African Union attempted to replace UN envoy to Libya Ghassan Salame, but failed
The three African nations drafted a proposed Security Council statement that wasn't issued.
African members of the Security Council tried unsuccessfully Wednesday to appoint a joint African Union – United Nations envoy for conflict-torn Libya, in an apparent attempt to replace current U.N. envoy Ghassan Salame, according to the Associated Press.
South Africa, Ivory Coast and Equatorial Guinea were following up on decisions by the AU High Level Committee on Libya on July 8 and the AU Peace and Security Council on Sept. 27 in New York calling for a joint envoy.
Diplomats said the Africans raised the issue during closed consultations Wednesday, but there was no support in the 15-member council, with several members saying it wasn’t the time to “change horses in midstream.” AP reported.
Salame told the council last month he had launched “an intensive campaign” for an international conference to deliver a message that Haftar’s offensive against Tripoli must end.
A conference had been scheduled in Berlin in October to try to persuade countries to enforce an arms embargo and stop supplying weapons to the warring parties and move toward a political settlement and elections, but it has reportedly been postponed.
The diplomats, speaking on condition of anonymity because the council discussions were private, told AP that many Security Council members said they need to focus on implementing Salame’s plan and the Berlin conference.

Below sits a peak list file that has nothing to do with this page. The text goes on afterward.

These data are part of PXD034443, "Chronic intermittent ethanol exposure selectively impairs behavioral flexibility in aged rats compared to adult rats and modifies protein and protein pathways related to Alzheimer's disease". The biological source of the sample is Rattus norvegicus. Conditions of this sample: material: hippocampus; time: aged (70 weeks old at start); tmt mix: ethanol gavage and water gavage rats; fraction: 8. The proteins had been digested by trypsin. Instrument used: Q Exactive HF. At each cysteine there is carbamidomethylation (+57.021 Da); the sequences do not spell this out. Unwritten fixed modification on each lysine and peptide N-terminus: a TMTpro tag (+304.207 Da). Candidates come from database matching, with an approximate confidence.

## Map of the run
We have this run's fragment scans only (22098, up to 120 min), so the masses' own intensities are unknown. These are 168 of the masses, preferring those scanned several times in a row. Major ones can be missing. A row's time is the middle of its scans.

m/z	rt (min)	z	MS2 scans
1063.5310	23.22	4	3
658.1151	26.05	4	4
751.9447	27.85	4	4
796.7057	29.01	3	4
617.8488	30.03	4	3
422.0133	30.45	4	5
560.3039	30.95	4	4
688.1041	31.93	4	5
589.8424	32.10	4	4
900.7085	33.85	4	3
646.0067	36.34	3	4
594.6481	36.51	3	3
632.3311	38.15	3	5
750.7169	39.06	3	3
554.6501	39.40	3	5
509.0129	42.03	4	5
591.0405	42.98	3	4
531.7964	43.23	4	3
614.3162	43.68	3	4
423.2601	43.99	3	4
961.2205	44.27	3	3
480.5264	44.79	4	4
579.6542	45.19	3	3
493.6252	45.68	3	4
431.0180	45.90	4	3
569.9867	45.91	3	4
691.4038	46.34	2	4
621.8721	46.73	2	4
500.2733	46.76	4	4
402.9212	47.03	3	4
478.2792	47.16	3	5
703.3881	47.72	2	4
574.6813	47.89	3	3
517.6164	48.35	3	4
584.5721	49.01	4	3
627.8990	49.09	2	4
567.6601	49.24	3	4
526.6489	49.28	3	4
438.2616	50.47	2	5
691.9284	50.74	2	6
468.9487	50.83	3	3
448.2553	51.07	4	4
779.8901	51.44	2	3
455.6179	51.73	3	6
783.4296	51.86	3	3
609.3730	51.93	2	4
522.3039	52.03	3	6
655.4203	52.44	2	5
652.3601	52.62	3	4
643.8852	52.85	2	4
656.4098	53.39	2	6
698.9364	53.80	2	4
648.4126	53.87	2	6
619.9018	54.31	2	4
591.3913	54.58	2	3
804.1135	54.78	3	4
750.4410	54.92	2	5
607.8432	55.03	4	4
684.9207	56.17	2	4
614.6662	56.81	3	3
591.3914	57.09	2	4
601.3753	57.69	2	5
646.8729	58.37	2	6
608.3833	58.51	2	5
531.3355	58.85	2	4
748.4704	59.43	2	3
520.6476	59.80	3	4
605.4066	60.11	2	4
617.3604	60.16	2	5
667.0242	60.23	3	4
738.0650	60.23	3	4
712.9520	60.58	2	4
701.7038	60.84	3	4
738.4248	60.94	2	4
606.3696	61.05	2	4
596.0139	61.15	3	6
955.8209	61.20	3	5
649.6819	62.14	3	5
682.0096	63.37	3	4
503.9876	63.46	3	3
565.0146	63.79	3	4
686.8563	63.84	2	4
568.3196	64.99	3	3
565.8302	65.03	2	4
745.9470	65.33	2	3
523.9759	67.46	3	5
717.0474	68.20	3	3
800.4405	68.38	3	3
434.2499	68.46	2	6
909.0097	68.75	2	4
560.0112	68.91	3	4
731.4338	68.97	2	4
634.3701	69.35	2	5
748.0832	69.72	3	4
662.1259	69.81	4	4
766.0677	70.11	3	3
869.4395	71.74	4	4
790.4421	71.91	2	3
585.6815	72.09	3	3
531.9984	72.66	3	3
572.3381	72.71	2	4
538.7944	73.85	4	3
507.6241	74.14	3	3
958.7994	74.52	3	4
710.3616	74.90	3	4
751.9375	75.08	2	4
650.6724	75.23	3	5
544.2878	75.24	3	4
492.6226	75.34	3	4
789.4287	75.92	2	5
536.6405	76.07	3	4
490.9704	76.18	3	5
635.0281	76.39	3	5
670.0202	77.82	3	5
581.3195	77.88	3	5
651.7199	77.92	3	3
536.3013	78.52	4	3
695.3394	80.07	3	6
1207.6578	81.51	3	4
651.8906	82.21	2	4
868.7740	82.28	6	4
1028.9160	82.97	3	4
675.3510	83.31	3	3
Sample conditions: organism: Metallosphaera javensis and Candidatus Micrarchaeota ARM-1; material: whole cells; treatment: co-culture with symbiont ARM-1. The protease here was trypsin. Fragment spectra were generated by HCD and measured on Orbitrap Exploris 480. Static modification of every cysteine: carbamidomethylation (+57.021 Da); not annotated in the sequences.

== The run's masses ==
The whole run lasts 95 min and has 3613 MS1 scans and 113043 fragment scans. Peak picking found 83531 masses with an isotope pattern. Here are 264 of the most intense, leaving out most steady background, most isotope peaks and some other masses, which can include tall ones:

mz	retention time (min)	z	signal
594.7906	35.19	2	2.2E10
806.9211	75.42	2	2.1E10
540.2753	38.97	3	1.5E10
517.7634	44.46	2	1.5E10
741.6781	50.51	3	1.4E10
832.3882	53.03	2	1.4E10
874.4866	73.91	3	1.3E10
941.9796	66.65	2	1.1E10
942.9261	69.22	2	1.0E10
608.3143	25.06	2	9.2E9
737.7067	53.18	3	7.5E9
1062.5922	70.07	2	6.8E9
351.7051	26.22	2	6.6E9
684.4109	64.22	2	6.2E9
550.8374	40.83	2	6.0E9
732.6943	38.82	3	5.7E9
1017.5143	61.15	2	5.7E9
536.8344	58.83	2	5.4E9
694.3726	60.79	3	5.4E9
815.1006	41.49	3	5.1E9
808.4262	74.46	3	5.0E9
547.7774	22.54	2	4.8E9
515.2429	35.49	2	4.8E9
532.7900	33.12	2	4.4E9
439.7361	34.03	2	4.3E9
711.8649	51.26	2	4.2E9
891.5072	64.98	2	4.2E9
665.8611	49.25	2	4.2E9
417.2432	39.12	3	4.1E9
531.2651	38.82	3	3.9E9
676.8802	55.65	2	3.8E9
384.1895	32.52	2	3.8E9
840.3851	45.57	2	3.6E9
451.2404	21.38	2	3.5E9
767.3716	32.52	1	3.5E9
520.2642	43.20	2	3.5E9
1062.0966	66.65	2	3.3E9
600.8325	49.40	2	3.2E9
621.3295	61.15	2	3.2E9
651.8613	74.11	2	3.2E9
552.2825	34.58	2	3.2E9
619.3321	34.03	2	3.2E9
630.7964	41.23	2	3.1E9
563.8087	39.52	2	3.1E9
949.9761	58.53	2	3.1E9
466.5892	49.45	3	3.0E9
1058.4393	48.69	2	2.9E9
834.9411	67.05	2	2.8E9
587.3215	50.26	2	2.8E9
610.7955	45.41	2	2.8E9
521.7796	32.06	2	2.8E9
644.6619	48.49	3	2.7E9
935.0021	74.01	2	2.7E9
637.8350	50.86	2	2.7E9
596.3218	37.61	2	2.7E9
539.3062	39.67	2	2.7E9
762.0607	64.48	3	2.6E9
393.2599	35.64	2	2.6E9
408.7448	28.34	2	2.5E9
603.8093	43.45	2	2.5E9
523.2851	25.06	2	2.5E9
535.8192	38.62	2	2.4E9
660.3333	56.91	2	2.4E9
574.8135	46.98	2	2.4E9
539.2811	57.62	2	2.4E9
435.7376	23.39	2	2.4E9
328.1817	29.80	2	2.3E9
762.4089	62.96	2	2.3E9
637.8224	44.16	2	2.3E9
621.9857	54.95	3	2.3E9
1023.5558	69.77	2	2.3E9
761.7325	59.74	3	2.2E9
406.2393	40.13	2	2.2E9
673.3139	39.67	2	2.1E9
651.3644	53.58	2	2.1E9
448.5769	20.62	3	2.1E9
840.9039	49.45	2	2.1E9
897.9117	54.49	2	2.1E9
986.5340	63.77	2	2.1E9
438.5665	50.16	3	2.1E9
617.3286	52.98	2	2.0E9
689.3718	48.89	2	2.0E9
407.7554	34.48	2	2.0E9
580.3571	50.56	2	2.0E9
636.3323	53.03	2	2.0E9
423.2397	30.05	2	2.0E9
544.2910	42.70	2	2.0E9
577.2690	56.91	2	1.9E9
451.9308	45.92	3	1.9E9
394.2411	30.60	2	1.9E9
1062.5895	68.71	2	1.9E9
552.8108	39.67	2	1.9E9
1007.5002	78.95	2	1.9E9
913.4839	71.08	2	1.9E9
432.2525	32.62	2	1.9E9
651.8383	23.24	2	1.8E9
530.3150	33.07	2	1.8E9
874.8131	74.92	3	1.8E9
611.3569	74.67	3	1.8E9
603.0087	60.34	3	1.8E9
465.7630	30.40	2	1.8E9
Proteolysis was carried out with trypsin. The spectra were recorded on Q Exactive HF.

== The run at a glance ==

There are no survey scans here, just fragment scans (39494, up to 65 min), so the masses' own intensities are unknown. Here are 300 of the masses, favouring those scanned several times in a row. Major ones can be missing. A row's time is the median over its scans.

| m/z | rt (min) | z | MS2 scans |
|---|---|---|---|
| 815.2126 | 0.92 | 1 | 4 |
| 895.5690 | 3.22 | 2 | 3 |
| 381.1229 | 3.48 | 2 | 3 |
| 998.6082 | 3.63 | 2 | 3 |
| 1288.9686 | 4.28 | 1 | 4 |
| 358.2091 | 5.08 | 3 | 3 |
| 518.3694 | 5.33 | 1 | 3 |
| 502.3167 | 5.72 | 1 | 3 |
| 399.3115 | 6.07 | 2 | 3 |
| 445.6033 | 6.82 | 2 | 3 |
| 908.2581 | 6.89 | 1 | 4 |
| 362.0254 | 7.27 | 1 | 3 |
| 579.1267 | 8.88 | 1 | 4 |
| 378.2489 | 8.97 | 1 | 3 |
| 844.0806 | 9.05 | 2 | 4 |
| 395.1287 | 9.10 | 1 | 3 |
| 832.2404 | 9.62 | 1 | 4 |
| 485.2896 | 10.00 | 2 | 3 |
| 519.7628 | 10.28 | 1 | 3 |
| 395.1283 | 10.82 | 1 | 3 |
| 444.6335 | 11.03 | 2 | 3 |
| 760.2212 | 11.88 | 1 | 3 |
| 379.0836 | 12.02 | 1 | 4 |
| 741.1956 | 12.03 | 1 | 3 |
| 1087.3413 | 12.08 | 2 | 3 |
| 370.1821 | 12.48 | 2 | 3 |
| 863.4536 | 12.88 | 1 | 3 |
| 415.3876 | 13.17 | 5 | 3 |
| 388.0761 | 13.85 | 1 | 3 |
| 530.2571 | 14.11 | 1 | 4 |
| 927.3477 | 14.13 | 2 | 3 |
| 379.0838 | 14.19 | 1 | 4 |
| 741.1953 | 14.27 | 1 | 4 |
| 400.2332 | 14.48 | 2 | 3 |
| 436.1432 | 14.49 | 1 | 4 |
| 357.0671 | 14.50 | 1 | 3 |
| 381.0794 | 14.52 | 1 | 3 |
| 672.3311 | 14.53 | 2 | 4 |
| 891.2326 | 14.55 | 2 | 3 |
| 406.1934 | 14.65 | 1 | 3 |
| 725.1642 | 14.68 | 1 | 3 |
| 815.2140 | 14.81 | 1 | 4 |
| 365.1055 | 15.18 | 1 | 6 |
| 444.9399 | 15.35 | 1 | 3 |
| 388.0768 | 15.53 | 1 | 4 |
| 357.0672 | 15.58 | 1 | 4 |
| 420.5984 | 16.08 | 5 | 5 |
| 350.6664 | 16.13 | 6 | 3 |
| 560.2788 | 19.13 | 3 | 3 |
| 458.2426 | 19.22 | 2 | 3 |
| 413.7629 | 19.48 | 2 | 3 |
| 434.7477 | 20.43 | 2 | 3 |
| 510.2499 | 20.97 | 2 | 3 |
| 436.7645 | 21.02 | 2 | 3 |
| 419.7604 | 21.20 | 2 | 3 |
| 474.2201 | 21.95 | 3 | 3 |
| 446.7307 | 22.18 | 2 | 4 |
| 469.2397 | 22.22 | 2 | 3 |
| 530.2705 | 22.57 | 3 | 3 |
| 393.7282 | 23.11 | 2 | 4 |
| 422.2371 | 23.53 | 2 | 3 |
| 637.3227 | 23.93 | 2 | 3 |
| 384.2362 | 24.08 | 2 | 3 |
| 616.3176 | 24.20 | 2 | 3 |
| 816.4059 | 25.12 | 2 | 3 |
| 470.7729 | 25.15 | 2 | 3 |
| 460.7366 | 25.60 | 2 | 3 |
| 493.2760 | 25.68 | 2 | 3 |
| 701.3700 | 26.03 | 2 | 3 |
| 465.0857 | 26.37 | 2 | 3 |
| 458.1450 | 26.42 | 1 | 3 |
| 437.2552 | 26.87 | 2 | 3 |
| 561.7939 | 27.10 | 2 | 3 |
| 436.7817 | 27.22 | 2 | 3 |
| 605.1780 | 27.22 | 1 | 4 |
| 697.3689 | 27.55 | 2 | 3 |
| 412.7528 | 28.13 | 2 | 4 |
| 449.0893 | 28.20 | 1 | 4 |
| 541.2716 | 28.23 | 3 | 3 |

According to the diplomats, members said the Security Council should work closely with the AU, and they would think about the joint envoy in the future.
The three African nations drafted a proposed Security Council statement that wasn’t issued.
According to a copy obtained by The Associated Press, the draft expresses “deep concern over the security situation in Libya and the risk of a dangerous military escalation.”
It also calls for compliance with the arms embargo and condemns “continued external interferences that are exacerbating the already volatile situation on the ground.”
The draft statement further says the Libya situation has “dangerous repercussions” for regional and African security and acknowledges the need for enhanced AU-U.N. collaboration “in the search for a lasting political solution to the crisis in Libya. Ap added.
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